A sharp eyed reader, Teresa Shippey, found the source of this tableau. While I searched newspapers in a literal way for the "Birth of the American Flag," I didn't find what I was looking for.  I also did a Google Images search using the exact picture. No luck. Then again, not all images online are indexed in Google Images. Turns out I was being too specific in my searching.

    Teresa she used a general phrase "women sewing flag" in Google.  Teresa found the women based their pose on a painting by Henry Mosler titled, "The Birth of the Flag." 

    Why are they posed exactly the same way as the painting? She wondered (and I do too) if the women in the photo were models for Mosler's painting. Another possibility is that they were recreating the painting. Posing as famous paintings and sculptures was a pastime before radio and television so it's also possible that's what they are doing.

    The problem with the modeling theory is that the women in the photo seemed to have posed with a 48 star flag, not the 46 star flag used in 1911. It's hard to tell exactly the number of stars in the picture because part of the star field is folded over.  I'll continue to look for matches.

    How many stars can you count in the flag? Post your thoughts below.

    Happy 4th of July!  



    Identify your old mystery family photos with these guides by Maureen A. Taylor:

  • Family Photo Detective: Learn How to Find Genealogy Clues in Old Photos and Solve Family Photo Mysteries
  • Fashionable Folks: Bonnets and Hats 1840-1900
  • Finding the Civil War in Your Family Album
  • Hairstyles 1840-1900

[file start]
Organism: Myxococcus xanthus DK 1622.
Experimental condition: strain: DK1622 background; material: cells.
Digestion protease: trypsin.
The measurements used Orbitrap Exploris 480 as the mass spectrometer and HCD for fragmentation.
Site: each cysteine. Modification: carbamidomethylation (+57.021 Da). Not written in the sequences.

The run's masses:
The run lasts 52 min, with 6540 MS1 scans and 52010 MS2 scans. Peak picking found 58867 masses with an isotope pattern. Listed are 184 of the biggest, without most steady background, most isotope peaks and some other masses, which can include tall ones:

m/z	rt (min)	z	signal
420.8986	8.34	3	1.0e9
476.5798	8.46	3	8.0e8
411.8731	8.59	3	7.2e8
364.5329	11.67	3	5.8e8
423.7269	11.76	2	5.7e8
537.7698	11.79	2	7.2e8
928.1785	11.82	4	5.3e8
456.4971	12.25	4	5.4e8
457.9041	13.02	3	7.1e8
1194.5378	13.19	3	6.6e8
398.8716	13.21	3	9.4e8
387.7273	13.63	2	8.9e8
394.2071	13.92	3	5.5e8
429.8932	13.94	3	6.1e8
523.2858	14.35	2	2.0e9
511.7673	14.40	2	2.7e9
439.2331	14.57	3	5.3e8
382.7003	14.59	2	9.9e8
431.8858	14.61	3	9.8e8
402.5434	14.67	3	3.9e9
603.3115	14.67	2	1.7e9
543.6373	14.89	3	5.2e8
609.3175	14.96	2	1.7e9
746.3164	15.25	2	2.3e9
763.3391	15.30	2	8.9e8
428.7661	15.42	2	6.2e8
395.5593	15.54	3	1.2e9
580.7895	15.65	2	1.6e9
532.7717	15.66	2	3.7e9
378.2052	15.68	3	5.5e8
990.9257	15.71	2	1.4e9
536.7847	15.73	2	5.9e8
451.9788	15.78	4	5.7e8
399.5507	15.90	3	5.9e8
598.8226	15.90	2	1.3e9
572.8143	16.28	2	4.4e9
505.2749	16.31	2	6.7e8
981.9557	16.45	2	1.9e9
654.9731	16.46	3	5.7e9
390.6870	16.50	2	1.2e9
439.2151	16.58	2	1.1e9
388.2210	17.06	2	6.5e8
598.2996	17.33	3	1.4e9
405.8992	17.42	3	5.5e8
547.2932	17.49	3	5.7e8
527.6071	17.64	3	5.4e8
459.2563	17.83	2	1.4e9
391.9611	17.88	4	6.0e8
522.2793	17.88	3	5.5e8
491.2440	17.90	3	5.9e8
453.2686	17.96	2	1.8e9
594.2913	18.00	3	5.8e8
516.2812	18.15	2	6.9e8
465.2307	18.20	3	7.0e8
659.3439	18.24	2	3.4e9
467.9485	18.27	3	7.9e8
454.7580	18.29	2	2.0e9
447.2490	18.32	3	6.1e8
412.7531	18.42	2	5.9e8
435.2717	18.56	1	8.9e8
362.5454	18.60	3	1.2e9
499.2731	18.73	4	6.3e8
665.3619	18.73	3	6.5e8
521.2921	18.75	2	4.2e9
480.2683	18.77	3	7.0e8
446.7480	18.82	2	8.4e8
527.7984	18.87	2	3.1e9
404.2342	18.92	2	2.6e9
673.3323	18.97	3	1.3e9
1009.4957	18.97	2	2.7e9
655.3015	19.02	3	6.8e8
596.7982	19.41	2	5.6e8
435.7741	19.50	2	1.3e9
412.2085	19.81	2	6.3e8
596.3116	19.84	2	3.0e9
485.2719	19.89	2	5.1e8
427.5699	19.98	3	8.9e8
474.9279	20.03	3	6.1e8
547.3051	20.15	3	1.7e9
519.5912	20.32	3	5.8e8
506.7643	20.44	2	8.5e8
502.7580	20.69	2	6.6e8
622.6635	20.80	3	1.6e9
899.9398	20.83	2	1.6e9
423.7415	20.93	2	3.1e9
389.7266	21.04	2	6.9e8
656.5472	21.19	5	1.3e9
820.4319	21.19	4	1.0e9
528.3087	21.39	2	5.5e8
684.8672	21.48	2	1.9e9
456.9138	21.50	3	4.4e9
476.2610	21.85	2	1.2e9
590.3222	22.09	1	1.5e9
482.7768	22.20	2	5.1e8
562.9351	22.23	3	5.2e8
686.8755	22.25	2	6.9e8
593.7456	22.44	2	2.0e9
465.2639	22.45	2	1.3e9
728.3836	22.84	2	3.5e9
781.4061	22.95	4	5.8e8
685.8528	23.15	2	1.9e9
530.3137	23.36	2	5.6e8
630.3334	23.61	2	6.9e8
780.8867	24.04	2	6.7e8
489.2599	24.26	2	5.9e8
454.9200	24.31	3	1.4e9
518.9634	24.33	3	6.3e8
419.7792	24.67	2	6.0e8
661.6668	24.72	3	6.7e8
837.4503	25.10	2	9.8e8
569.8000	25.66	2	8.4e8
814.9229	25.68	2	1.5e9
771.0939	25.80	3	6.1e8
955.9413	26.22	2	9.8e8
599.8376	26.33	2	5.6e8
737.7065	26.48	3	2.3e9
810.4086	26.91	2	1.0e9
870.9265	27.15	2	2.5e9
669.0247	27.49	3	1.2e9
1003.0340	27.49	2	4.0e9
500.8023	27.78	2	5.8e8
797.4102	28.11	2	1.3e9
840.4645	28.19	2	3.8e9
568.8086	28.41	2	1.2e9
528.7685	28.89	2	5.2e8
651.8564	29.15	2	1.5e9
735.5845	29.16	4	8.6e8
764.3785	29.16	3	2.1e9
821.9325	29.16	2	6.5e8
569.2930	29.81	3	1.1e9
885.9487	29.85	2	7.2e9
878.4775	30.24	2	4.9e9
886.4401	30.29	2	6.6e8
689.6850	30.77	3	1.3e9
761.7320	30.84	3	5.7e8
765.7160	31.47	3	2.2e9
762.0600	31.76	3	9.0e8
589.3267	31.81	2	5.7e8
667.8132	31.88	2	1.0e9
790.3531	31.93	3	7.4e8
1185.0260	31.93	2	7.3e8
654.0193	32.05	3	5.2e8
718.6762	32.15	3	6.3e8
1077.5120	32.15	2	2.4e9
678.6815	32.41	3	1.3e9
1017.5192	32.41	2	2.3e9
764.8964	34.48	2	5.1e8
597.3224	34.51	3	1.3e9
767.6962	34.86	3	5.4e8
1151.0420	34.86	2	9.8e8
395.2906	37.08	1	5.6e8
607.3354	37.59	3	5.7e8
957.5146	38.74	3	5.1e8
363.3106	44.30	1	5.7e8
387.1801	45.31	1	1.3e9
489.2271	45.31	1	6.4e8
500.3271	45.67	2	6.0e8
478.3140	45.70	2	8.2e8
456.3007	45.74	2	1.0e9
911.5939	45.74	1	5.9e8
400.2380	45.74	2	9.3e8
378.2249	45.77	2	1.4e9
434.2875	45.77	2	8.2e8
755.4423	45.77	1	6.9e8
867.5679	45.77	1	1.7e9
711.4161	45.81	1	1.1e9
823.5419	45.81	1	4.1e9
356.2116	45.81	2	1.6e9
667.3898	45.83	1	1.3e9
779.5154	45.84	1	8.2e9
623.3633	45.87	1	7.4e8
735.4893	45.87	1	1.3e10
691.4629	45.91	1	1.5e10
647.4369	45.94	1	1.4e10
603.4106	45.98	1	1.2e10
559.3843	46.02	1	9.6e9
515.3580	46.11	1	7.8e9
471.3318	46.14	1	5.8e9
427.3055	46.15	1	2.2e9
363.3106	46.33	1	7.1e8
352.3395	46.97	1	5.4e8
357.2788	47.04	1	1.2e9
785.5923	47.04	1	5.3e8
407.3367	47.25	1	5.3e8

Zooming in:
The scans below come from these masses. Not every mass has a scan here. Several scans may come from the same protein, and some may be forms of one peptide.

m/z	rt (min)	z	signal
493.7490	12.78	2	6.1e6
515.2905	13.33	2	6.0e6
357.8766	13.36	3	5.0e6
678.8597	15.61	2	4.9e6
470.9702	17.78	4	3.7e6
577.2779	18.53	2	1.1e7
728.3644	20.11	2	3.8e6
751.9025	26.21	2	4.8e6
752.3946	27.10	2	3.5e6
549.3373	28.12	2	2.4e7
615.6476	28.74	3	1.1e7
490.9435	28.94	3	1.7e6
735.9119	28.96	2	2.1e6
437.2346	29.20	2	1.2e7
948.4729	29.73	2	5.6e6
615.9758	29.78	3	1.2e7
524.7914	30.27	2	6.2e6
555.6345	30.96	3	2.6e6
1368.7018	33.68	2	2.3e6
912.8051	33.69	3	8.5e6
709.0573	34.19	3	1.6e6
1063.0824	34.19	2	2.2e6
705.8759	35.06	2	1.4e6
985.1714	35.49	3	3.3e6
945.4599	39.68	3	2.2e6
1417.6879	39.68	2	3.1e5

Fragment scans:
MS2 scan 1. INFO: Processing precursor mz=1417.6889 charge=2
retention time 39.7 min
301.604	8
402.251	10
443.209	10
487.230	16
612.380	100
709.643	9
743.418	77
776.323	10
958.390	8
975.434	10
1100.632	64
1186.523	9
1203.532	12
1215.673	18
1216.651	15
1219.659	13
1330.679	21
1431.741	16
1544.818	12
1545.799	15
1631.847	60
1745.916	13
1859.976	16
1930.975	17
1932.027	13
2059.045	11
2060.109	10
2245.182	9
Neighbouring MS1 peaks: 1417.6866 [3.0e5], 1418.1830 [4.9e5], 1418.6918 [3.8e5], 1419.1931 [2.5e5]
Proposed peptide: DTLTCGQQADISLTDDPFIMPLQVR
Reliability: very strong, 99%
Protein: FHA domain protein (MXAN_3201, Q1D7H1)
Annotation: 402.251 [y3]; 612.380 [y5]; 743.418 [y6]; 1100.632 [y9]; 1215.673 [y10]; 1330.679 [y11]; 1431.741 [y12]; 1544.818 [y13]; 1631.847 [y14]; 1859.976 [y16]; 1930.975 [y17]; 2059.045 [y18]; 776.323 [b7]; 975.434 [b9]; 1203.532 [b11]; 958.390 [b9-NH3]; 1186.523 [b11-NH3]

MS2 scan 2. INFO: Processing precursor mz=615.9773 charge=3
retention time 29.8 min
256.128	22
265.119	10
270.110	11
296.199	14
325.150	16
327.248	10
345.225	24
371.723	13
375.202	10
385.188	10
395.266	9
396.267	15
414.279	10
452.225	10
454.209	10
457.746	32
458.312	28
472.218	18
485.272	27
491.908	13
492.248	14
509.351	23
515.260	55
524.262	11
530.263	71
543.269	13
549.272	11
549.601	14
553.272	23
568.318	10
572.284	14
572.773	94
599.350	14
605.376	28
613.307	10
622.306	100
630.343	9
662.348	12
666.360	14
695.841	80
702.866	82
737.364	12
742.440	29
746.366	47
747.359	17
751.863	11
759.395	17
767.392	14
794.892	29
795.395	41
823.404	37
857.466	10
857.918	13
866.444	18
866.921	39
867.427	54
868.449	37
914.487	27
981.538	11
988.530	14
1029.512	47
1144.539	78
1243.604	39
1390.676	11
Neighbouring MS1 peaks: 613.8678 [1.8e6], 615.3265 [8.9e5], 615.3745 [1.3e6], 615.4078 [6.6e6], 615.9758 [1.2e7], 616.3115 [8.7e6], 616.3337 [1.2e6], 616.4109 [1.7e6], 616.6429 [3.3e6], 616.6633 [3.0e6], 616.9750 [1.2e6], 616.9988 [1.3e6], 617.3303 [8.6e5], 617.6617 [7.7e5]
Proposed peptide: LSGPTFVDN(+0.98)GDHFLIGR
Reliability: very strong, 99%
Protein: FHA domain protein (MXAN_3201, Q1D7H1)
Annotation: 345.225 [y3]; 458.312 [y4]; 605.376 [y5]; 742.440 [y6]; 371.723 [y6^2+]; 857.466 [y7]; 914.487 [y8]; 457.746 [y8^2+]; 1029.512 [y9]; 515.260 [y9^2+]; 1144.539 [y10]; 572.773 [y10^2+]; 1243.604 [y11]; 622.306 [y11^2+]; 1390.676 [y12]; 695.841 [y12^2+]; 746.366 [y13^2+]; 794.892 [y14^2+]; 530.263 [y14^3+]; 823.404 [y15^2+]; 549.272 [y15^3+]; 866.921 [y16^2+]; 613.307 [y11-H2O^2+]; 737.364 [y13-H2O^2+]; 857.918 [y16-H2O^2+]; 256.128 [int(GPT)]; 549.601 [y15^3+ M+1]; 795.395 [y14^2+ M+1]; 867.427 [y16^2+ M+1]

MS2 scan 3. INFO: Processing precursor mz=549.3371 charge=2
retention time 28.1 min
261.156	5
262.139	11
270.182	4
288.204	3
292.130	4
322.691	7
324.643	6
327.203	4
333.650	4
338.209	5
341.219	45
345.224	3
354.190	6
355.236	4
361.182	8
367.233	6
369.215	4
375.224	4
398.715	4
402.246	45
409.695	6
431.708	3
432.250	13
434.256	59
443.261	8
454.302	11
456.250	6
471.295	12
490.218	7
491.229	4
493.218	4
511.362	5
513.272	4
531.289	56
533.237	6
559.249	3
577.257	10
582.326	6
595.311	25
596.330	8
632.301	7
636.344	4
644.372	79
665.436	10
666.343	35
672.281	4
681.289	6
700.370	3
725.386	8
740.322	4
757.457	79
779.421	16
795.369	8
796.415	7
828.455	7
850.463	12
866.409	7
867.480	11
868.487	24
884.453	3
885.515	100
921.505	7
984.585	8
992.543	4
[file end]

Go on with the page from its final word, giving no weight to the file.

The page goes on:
• Photo-Organizing Practices
  • Preserving Your Family Photographs
  • Searching for Family History Photos: How to Get Them Now


  • 4th of July | patriotic | World War I
    Sunday, 03 July 2016 22:54:24 (GMT Daylight Time, UTC+01:00)  #  Comments [4]
    # Monday, 29 June 2015
    Our Ancestors' Fourth of July Celebrations
    Posted by Maureen


     
    How did your ancestral town celebrate the Fourth of July? In this image by John Lewis Krimmel, the citizens of Philadelphia honor the day in 1819.

    Researching Fourth of July celebrations in historical newspapers published in your ancestral hometowns can tell you how your family marked the occasion. I learned that in my city, the day started with cannon fire at dawn. Later in the day, a balloon ascension was held in the downtown.

    Providence, RI, was well known for featuring balloon ascensions on Independence Day. In the first such ascension, in 1800, the passengers in the basket were a dog and a cat. Local celebrity Prof. James K. Allen and his son experimented with balloons in Providence before and after the Civil War. During the war, the Allens flew surveillance balloons for the Union Army, under the command of Gen. Ambrose Burnside.

    Each generation celebrated the Fourth of July differently.

    In this Library of Congress print from circa 1875, families gather for picnics. Today, July Fourth fireworks, parades and concerts are common activities.

    Patriotic symbols like flags often appear in family photos. Count the stars in the flags to pinpoint a time frame for the image.  The number of stars changed throughout the 19th and early 20th centuries as new states joined the union.

    One of my favorite photos featuring patriotic symbolism is a stereograph of Fontanella Weller. Her father posed her as Columbia in 1876.

    If you want to learn more about how and why we celebrate the 4th of July, Peter de Bolla's The Fourth of July (2007) is an good read. 

    Happy 4th of July!


    Identify your old mystery family photos with these guides by Maureen A. Taylor:

  • Family Photo Detective: Learn How to Find Genealogy Clues in Old Photos and Solve Family Photo Mysteries
  • Fashionable Folks: Bonnets and Hats 1840-1900
  • Finding the Civil War in Your Family Album
  • Hairstyles 1840-1900
  • Photo-Organizing Practices
  • Preserving Your Family Photographs
  • Searching for Family History Photos: How to Get Them Now


  • 4th of July | patriotic
    Monday, 29 June 2015 15:23:03 (GMT Daylight Time, UTC+01:00)  #  Comments [0]